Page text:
08/03/2016 05:23 EDT
Police accountability has never been a strength on the federal, provincial and local levels. We are still lacking independent civil and independent bodies that would investigate the actions of law enforcement when such tragic incidents happen.
07/28/2016 11:26 EDT
Leaving it up to the minister in charge to decide what is acceptable and what is not, or what is lawful and what is not, is far from a democratic and accountable model. We need review mechanisms with the necessary autonomy, independence and structure to create true accountability.
07/21/2016 02:17 EDT
Today, the political landscape has changed. We have a government that promised to conduct public hearings on several issues and to listen attentively to the demands of the population. Nevertheless, when it comes to solid gestures and courageous actions, there seems no political appetite to tackle Bill C-51.
07/13/2016 11:43 EDT
With additional extraordinary powers granted to CSIS since the passing of Bill C51, one only can wonder whether these visits are becoming the norm rather than the exceptions. The disruption powers included in Bill C-51 allow CSIS to seize documents or computers, enter people's properties, spy on them without a judicial warrant.
07/05/2016 02:16 EDT
Last federal budget, the government announced the plan to create a counter terrorism office. This new initiative named as the Office of the Community Outreach and Counter-radicalization Co-ordinator would cost Canadian taxpayers $35 millions dollars. With an initial funding of $3 million in 2016-2017 and a $10 million a year in the subsequent years.
06/09/2016 11:50 EDT
It has now been five months since we started hearing and reading about the Canadian kids affected by additional security screening measures when they try to board a plane, and unfortunately, the situation hasn't improved much since.
05/13/2016 11:50 EDT
The Canadian Foreign Affairs Minister, Stéphane Dion, recently declared that Canada "should join this important protocol" -- the United Nations' Protocol against Torture. More than a decade after it was initially passed, Canada is still sitting on the bench and watching cases after cases of torture happening.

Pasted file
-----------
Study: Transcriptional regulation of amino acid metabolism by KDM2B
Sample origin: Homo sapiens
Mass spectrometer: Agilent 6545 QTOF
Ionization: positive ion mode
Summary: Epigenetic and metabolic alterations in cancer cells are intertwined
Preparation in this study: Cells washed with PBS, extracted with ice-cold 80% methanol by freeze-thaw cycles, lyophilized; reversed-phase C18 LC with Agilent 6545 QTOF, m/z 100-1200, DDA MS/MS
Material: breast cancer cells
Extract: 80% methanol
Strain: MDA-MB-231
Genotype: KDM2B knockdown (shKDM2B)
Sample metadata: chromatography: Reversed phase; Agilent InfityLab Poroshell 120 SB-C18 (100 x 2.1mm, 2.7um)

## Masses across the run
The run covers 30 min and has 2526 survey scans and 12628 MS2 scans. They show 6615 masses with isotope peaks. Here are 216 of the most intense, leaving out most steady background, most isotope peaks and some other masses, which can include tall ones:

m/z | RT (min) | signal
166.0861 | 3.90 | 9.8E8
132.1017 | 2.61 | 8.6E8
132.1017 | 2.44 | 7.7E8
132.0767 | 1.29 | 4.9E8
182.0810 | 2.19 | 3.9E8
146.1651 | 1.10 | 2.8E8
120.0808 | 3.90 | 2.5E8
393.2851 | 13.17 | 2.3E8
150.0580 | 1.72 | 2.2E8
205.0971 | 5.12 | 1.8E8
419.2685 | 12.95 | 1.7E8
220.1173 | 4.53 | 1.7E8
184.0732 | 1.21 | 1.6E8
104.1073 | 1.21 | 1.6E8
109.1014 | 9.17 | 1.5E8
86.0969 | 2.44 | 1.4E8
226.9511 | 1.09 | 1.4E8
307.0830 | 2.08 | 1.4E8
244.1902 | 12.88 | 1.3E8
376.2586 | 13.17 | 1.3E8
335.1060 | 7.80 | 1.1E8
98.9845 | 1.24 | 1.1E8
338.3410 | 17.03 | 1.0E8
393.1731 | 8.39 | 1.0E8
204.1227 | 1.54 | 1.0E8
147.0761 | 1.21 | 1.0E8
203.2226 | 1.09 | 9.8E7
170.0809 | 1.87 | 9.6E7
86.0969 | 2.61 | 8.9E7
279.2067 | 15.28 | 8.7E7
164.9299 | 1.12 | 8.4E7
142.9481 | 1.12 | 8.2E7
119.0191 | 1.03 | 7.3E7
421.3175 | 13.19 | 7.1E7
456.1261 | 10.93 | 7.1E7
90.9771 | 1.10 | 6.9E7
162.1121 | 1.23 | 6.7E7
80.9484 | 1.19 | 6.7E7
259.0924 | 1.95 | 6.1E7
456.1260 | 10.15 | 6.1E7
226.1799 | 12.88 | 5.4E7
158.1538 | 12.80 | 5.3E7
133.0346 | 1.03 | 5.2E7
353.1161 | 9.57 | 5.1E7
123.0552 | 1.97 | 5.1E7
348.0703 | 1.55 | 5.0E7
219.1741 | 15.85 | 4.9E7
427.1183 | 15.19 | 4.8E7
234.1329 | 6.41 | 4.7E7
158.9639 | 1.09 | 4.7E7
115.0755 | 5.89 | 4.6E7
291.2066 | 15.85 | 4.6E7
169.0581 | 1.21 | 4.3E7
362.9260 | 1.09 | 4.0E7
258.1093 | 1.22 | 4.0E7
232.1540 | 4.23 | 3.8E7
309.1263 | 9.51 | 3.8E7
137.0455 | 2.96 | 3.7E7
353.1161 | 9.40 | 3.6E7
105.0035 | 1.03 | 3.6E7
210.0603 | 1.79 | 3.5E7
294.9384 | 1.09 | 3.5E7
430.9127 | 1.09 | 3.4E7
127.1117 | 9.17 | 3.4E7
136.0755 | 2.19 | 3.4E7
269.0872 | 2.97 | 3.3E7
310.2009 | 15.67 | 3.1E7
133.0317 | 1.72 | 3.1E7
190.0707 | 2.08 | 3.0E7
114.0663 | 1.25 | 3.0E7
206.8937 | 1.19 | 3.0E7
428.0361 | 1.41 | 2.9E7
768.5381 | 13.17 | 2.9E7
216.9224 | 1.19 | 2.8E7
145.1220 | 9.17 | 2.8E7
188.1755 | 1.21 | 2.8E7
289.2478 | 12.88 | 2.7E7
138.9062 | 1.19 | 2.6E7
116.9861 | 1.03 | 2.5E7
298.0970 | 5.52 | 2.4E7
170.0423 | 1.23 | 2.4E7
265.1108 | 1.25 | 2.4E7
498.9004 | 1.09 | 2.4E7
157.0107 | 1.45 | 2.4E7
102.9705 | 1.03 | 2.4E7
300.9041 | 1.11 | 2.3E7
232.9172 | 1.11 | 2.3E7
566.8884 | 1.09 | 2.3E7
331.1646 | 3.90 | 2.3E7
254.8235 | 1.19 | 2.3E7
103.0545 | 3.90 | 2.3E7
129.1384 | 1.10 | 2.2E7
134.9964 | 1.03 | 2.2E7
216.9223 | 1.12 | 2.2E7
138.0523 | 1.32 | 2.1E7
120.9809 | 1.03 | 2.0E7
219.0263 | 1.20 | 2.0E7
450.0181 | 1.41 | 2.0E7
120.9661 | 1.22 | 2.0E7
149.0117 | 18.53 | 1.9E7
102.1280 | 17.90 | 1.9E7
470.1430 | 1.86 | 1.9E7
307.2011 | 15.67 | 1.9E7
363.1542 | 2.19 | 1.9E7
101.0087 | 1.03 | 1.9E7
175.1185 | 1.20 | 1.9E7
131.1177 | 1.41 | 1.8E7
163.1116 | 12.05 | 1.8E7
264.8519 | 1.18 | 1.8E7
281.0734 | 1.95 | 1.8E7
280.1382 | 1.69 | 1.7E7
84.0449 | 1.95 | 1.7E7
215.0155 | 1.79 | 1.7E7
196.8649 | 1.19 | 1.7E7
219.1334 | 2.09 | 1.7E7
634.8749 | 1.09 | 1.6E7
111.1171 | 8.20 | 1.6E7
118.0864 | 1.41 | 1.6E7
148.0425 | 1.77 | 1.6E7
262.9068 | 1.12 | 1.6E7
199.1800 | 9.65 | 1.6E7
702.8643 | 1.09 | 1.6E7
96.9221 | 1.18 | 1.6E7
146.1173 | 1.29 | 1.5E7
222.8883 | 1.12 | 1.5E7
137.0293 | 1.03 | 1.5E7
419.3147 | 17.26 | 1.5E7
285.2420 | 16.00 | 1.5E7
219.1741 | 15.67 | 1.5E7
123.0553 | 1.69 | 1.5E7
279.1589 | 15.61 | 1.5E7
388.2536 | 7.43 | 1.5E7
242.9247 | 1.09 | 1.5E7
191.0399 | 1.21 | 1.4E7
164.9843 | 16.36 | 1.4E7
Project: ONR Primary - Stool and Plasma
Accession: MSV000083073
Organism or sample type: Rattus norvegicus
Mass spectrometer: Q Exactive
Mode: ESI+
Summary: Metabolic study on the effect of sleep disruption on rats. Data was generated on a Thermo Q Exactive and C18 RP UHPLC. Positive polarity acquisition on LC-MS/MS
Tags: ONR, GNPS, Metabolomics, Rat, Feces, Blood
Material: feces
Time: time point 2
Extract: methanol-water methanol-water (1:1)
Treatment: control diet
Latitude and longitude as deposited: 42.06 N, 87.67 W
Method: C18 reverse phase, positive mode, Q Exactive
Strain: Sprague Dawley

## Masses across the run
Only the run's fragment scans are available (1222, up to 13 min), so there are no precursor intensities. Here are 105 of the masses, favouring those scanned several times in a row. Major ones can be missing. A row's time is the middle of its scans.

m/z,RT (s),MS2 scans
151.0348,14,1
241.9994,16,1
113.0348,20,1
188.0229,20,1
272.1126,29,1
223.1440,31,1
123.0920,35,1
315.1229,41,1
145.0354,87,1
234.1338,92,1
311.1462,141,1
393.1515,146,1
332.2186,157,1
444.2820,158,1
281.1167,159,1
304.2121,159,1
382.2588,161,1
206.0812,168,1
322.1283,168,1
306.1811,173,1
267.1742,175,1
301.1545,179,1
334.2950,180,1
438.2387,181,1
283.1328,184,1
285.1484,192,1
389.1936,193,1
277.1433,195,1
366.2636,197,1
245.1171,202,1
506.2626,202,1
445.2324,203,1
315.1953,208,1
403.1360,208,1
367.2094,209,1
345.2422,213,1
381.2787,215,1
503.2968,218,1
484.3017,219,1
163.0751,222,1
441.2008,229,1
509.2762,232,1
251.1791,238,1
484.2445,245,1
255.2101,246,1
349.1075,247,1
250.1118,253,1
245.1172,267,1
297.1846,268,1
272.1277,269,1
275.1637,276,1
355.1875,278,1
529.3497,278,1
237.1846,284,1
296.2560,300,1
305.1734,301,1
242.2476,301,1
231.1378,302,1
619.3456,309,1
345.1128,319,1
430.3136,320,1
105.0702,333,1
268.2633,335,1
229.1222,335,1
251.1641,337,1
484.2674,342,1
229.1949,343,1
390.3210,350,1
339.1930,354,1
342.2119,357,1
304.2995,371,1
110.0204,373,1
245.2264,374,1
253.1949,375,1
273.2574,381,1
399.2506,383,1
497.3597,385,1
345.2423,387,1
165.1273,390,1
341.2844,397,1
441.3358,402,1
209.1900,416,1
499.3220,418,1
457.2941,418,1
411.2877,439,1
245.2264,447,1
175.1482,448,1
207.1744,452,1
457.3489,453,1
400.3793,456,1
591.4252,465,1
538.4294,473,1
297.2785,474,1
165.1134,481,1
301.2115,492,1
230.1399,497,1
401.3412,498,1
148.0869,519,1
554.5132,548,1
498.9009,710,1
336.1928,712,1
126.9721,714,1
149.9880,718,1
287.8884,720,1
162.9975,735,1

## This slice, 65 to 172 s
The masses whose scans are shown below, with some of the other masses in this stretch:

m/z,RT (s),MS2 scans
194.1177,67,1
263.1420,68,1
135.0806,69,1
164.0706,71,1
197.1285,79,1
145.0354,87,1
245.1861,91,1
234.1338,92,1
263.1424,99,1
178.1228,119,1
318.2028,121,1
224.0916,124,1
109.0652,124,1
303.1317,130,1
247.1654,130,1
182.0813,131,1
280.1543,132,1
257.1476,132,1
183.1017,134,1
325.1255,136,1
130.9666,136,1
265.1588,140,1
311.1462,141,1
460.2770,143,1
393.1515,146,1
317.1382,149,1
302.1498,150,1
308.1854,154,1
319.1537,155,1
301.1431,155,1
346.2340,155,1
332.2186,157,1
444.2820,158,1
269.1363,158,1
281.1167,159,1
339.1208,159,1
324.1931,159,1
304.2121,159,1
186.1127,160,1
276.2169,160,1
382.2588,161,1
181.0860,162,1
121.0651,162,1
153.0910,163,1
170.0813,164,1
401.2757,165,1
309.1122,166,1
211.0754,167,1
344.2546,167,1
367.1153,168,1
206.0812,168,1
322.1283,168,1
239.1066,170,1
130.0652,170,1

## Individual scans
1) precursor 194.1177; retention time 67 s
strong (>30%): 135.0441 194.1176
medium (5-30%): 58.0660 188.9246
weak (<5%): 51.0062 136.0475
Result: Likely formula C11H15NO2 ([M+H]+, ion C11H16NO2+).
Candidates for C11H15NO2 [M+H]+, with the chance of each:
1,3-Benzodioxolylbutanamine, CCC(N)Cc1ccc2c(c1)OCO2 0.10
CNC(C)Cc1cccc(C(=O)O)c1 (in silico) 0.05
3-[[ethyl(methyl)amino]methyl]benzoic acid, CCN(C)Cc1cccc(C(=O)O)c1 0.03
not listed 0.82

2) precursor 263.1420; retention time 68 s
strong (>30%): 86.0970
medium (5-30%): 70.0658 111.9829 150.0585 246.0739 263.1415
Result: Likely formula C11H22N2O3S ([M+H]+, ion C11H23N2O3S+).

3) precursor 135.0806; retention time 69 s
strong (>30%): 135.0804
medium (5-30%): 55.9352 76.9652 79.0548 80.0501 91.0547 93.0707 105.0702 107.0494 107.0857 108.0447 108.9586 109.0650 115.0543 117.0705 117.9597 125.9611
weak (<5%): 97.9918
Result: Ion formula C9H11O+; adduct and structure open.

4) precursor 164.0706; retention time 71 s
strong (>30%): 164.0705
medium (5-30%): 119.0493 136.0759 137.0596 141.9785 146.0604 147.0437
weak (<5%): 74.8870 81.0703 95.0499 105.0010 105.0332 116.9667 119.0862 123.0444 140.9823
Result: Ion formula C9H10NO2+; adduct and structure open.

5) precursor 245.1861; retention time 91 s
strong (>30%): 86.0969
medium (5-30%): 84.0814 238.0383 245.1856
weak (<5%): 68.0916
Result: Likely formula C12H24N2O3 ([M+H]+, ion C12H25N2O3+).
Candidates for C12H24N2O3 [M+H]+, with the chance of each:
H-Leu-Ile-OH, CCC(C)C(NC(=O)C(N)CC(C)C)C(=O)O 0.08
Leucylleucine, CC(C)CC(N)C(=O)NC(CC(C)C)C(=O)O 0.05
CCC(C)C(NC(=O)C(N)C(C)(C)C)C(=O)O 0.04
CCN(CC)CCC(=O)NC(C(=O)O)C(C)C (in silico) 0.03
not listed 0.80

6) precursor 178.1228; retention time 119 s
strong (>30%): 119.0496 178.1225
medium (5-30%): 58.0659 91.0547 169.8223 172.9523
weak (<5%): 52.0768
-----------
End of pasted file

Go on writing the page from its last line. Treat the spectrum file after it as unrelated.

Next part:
05/04/2016 12:24 EDT
It is now almost a pattern: every time we, as a human right organization or activist, write to government agencies inquiring about cases of Canadians detained abroad or of Canadians subject to abuse or possible discrimination, the governmental response will certainly contain somehow the issue of "privacy."
04/21/2016 03:50 EDT
"Responsible conviction" is a strange combination of words that summarizes the guiding principle that the new Foreign Affairs Minister Stéphane Dion is proposing to follow in order to fulfill his mandate. However, Mr. Dion didn't say a word on how the "responsible conviction" can help cases of Canadians detained abroad.
04/06/2016 02:36 EDT
Immediately, after the Brussels attacks, an engineering student from the University of Waterloo was arrested by the Royal Canadian Mounted Police (RCMP). Even if the Public Safety Minister Ralph Goodale went out publicly and declared that Canada isn't under any additional or specific terrorist threats, the RCMP decided to choose to arrest the suspect during a time of fear.
03/31/2016 11:18 EDT
Immediately, after 9/11 attacks, the Arab and Muslim communities started receiving the "visits" of RCMP officers and CSIS agents asking them about their opinions on the Middle-East, about their religious beliefs, about their friends and what they know about them. Some of these "visits" were conducted at the workplace. At that time, no body spoke about radicalization, as if it was assumed that the targeted individuals came to Canada already "radicalized." The Muslim community was perceived on the "bad" side of the fight. They were always considered as not doing enough.
03/23/2016 03:57 EDT